The members of the new Legislature that was supposed to be meeting right now should get some sympathy, too, during this trying epidemic episode.
Not only have several members of 144 been hospitalized, including an influential committee chairman, Rep. Ted James, D-Baton Rouge, but the ambitions of a large number of new members have been thwarted.
Because of term limits, the high-profile leadership positions changed. The new Senate president is Page Cortez, of Lafayette, and House speaker is Clay Schexnayder, of Gonzales, both Republicans leading larger GOP majorities in each chamber.
But the turnover meant there are 45 newly elected lawmakers in the 105-member House and 20 newly elected in the 39-member Senate (although 10 of the new senators served last year in the House).
For new members of the Legislature, the virus has not been a respecter of their calendar. Just as they got their official lapel pins, an act of God prevented them from meeting. Now, constitutional deadlines, particularly because of the lack of reliable revenue numbers for the budget, make it irresponsible to come back too soon.
Many if not most of the new Republican members campaigned on changes to tort laws, with the goal of limiting lawsuits and thereby, it is hoped, lowering Louisiana’s ridiculously high automobile insurance rates.
But it would be malpractice to embark on those kind of battles in a state facing the crises, plural, caused by coronavirus. Gov. John Bel Edwards said this week that the state faces hard weeks ahead, and he’s not putting a firm end-date on stay-at-home orders.
That means there are profound economic dislocations for the people of the state. And that means that there is a budget crisis in the making for state government.
New members may say that they understand the importance of the budget, but often they do not internalize that as their reality. Government is what you fund in the budget. And right now, only God knows how much money there’ll be in the budget.
With luck and a commitment to social distancing, that gloomy scenario might change. But the governor’s tone — and he’s as stressed as I’ve ever seen him, however well he’s handling things — suggests that things really are going to get worse before they get better.
For the leadership of House and Senate, in their third terms, there is recognition that — if the state is very, very lucky — a May 1 return to the State Capitol leaves time for passage of critical bills, meaning the budget. Working five days a week, legislators can get a lot done, although the plethora of vital measures creating prestige license plates and anointing a state butterfly won’t be heard.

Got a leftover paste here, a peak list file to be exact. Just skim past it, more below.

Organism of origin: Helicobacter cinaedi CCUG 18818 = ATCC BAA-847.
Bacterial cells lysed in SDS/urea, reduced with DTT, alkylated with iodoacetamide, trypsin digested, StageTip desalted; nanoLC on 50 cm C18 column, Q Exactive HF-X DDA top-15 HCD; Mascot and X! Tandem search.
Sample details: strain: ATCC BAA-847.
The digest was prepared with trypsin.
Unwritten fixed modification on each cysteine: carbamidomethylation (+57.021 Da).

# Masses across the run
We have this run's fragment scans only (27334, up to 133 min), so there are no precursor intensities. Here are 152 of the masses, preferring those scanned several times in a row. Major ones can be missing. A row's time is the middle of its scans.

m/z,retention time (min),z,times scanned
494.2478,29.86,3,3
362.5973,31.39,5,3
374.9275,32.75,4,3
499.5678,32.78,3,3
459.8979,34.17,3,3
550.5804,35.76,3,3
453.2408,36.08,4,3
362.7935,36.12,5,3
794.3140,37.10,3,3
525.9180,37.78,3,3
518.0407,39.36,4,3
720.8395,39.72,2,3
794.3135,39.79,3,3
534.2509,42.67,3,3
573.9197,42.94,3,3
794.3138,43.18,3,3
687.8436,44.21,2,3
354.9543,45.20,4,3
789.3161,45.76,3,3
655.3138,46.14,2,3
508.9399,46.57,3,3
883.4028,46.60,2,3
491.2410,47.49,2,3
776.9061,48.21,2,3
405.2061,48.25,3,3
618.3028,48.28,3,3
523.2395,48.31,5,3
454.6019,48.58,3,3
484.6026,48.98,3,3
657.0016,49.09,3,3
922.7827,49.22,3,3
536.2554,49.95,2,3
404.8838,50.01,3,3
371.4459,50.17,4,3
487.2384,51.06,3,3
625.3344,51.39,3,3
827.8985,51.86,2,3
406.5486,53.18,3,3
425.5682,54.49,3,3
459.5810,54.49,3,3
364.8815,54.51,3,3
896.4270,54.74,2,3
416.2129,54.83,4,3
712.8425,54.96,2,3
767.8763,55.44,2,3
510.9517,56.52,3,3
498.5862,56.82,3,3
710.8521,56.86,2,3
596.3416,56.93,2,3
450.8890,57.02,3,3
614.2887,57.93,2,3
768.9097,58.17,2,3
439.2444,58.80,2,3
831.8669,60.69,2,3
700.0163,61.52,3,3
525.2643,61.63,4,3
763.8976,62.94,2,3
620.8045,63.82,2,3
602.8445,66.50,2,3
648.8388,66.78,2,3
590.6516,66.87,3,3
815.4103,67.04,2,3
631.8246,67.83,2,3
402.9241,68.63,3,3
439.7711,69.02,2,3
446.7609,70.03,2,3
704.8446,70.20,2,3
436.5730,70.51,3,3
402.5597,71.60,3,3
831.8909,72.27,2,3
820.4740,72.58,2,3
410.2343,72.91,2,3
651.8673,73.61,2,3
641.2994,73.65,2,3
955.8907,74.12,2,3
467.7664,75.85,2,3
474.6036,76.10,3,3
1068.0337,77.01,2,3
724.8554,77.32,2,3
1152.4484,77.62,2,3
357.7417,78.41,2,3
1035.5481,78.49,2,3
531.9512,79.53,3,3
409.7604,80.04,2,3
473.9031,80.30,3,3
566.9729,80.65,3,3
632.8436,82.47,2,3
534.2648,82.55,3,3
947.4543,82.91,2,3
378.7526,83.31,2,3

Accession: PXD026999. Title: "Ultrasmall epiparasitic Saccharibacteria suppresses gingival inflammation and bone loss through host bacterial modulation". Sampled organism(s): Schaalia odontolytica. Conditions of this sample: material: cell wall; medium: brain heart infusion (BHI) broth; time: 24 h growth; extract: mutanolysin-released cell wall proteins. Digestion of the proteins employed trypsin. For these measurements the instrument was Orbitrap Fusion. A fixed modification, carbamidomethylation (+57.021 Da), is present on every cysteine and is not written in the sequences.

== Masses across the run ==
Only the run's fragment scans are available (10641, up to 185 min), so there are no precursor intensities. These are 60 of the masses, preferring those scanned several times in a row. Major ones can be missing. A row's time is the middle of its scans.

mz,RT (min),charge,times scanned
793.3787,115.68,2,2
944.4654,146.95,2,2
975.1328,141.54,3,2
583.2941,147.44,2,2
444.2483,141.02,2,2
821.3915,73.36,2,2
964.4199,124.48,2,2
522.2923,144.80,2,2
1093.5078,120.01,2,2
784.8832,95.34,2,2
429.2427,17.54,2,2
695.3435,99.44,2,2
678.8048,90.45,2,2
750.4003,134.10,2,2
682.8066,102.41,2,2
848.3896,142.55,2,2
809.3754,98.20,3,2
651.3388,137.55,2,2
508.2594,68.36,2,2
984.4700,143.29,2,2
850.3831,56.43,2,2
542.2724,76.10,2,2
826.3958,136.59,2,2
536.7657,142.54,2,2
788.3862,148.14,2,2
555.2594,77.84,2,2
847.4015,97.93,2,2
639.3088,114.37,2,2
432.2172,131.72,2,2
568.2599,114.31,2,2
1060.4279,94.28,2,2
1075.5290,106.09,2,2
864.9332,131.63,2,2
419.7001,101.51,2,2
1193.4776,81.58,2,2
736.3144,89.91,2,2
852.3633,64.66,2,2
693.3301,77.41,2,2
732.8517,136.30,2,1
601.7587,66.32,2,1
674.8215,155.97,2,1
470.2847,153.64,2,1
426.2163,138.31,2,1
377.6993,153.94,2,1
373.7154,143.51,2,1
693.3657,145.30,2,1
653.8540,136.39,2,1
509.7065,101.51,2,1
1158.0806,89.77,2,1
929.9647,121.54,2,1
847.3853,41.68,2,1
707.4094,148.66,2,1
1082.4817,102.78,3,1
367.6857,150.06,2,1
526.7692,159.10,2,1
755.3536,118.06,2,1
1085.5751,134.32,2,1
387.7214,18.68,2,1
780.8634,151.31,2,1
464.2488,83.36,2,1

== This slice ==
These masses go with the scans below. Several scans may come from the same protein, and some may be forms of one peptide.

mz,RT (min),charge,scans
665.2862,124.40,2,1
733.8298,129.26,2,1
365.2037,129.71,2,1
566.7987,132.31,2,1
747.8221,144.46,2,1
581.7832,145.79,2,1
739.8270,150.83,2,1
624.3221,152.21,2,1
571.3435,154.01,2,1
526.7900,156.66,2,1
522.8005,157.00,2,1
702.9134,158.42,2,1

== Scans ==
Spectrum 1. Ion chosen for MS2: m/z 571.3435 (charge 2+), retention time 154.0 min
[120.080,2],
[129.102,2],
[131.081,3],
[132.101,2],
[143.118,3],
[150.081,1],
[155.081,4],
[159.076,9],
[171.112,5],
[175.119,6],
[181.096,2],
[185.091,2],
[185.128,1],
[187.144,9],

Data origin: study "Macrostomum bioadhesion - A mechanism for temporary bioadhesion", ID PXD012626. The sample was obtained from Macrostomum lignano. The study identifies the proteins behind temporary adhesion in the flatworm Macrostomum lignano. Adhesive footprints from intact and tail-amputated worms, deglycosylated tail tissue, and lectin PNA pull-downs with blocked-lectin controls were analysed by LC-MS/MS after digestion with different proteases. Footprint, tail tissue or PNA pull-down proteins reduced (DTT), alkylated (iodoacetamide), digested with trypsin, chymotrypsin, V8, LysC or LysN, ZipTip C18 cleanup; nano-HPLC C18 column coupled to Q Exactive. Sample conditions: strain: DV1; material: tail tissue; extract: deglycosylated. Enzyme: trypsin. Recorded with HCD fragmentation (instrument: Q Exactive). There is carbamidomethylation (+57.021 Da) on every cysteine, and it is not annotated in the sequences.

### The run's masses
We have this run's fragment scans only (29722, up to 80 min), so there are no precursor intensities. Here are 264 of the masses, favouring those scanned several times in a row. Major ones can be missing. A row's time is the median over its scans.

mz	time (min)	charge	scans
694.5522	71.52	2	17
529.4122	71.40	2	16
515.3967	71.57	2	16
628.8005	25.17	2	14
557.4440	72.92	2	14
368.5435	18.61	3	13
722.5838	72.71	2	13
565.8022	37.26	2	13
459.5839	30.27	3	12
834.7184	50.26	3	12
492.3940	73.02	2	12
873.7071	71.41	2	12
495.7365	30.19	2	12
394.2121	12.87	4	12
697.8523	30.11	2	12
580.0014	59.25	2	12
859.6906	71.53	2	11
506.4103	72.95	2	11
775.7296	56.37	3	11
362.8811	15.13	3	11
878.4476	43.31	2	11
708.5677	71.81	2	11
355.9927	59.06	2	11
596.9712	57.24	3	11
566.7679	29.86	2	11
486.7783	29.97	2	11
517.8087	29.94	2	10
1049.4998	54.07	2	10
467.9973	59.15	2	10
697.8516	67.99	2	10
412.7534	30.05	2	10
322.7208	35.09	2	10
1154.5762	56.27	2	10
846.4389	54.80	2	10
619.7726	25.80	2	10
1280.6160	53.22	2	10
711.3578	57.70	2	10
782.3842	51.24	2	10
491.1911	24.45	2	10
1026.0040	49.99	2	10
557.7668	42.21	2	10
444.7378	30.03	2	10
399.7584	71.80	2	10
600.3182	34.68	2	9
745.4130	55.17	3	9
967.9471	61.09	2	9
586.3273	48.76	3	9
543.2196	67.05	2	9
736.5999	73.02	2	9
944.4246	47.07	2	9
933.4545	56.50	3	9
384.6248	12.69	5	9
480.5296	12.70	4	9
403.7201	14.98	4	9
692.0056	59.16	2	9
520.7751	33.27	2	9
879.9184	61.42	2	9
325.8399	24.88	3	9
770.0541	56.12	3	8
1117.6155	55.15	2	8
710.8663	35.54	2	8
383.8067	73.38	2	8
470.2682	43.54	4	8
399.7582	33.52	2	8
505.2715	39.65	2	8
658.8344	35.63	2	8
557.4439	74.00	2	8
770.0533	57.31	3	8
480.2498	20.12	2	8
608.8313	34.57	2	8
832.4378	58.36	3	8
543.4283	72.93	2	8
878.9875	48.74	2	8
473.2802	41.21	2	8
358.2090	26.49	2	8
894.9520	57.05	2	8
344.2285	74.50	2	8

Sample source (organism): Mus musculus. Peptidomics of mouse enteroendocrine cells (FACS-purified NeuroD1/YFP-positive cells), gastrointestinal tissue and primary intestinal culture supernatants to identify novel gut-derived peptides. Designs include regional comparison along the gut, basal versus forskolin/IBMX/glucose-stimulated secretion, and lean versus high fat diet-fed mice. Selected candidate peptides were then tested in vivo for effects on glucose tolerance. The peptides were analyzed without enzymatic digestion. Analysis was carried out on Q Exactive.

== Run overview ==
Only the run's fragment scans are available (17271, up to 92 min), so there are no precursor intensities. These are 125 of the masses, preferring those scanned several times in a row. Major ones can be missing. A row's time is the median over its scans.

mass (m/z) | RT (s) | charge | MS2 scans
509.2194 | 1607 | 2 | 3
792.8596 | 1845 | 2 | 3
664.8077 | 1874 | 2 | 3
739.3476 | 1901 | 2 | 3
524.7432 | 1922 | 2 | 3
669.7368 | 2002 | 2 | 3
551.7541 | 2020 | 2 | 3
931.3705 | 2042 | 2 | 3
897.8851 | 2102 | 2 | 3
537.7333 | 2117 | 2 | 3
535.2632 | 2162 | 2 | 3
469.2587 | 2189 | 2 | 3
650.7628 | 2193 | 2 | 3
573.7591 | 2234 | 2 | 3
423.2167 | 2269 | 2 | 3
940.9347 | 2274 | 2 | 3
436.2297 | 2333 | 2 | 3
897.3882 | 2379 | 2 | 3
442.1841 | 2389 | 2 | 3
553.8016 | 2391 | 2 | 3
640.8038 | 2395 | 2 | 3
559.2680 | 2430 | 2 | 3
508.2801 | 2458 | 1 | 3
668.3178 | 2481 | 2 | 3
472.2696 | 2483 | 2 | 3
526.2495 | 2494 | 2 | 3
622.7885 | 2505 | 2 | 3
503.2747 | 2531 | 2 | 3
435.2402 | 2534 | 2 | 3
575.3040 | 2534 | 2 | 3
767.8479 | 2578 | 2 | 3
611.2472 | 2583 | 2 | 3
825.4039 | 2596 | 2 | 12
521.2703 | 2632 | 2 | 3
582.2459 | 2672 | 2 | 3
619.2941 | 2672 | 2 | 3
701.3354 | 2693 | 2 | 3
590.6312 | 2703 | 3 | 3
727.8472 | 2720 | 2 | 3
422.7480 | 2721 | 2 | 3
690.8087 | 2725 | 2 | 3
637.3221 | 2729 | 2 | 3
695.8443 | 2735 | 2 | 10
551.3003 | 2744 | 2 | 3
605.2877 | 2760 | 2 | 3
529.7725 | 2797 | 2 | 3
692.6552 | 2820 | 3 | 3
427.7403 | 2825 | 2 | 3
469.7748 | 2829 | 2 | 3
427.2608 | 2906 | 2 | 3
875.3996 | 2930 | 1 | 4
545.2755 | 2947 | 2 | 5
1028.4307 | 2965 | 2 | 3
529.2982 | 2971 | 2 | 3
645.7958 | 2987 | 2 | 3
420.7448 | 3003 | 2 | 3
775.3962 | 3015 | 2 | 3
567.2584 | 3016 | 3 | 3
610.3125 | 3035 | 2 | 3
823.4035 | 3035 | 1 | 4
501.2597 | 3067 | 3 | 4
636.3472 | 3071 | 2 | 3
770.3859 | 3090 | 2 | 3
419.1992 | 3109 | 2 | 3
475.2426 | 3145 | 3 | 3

But even in the unlikely event there is time to pass a budget, the numbers won’t be there to support a responsible document. Leave aside the vast disruption in revenues from closure of businesses, tourism and casino takes gone, the price of oil through the floor.
There also has been significant short-term tax relief to help families and businesses, like extending deadlines for filing state income taxes. People and businesses owing taxes probably aren’t going to file by May 15; the new deadline is July 15. What income tax numbers are budget-writers going to use for a budget going into effect July 1?
Edwards and leaders at the local level are going to wring out every bit of federal help, including that authorized by President Donald Trump’s disaster declaration. That’s mostly cost-sharing for emergency response. But unlike new members of the Legislature, the old hands know just how much red tape is required to get the federal dollar.
Those flooded in the greater Baton Rouge area in 2016 are most recently aware of how long it takes for the state and local governments to pry relief funds out of the bureaucracy.
With all these factors, it’s looking inevitable that the Legislature — proud of its independence from the governor, electing its own leaders — will have to defer to Edwards. A temporary budget document would basically authorize — as continuing resolutions do in Congress — agencies to keep on doing what is needed.
A special session in the fall has a better chance of making responsible budget decisions. We’ll see if the new Legislature defines conservative as prudent.
Email Lanny Keller at email@example.com.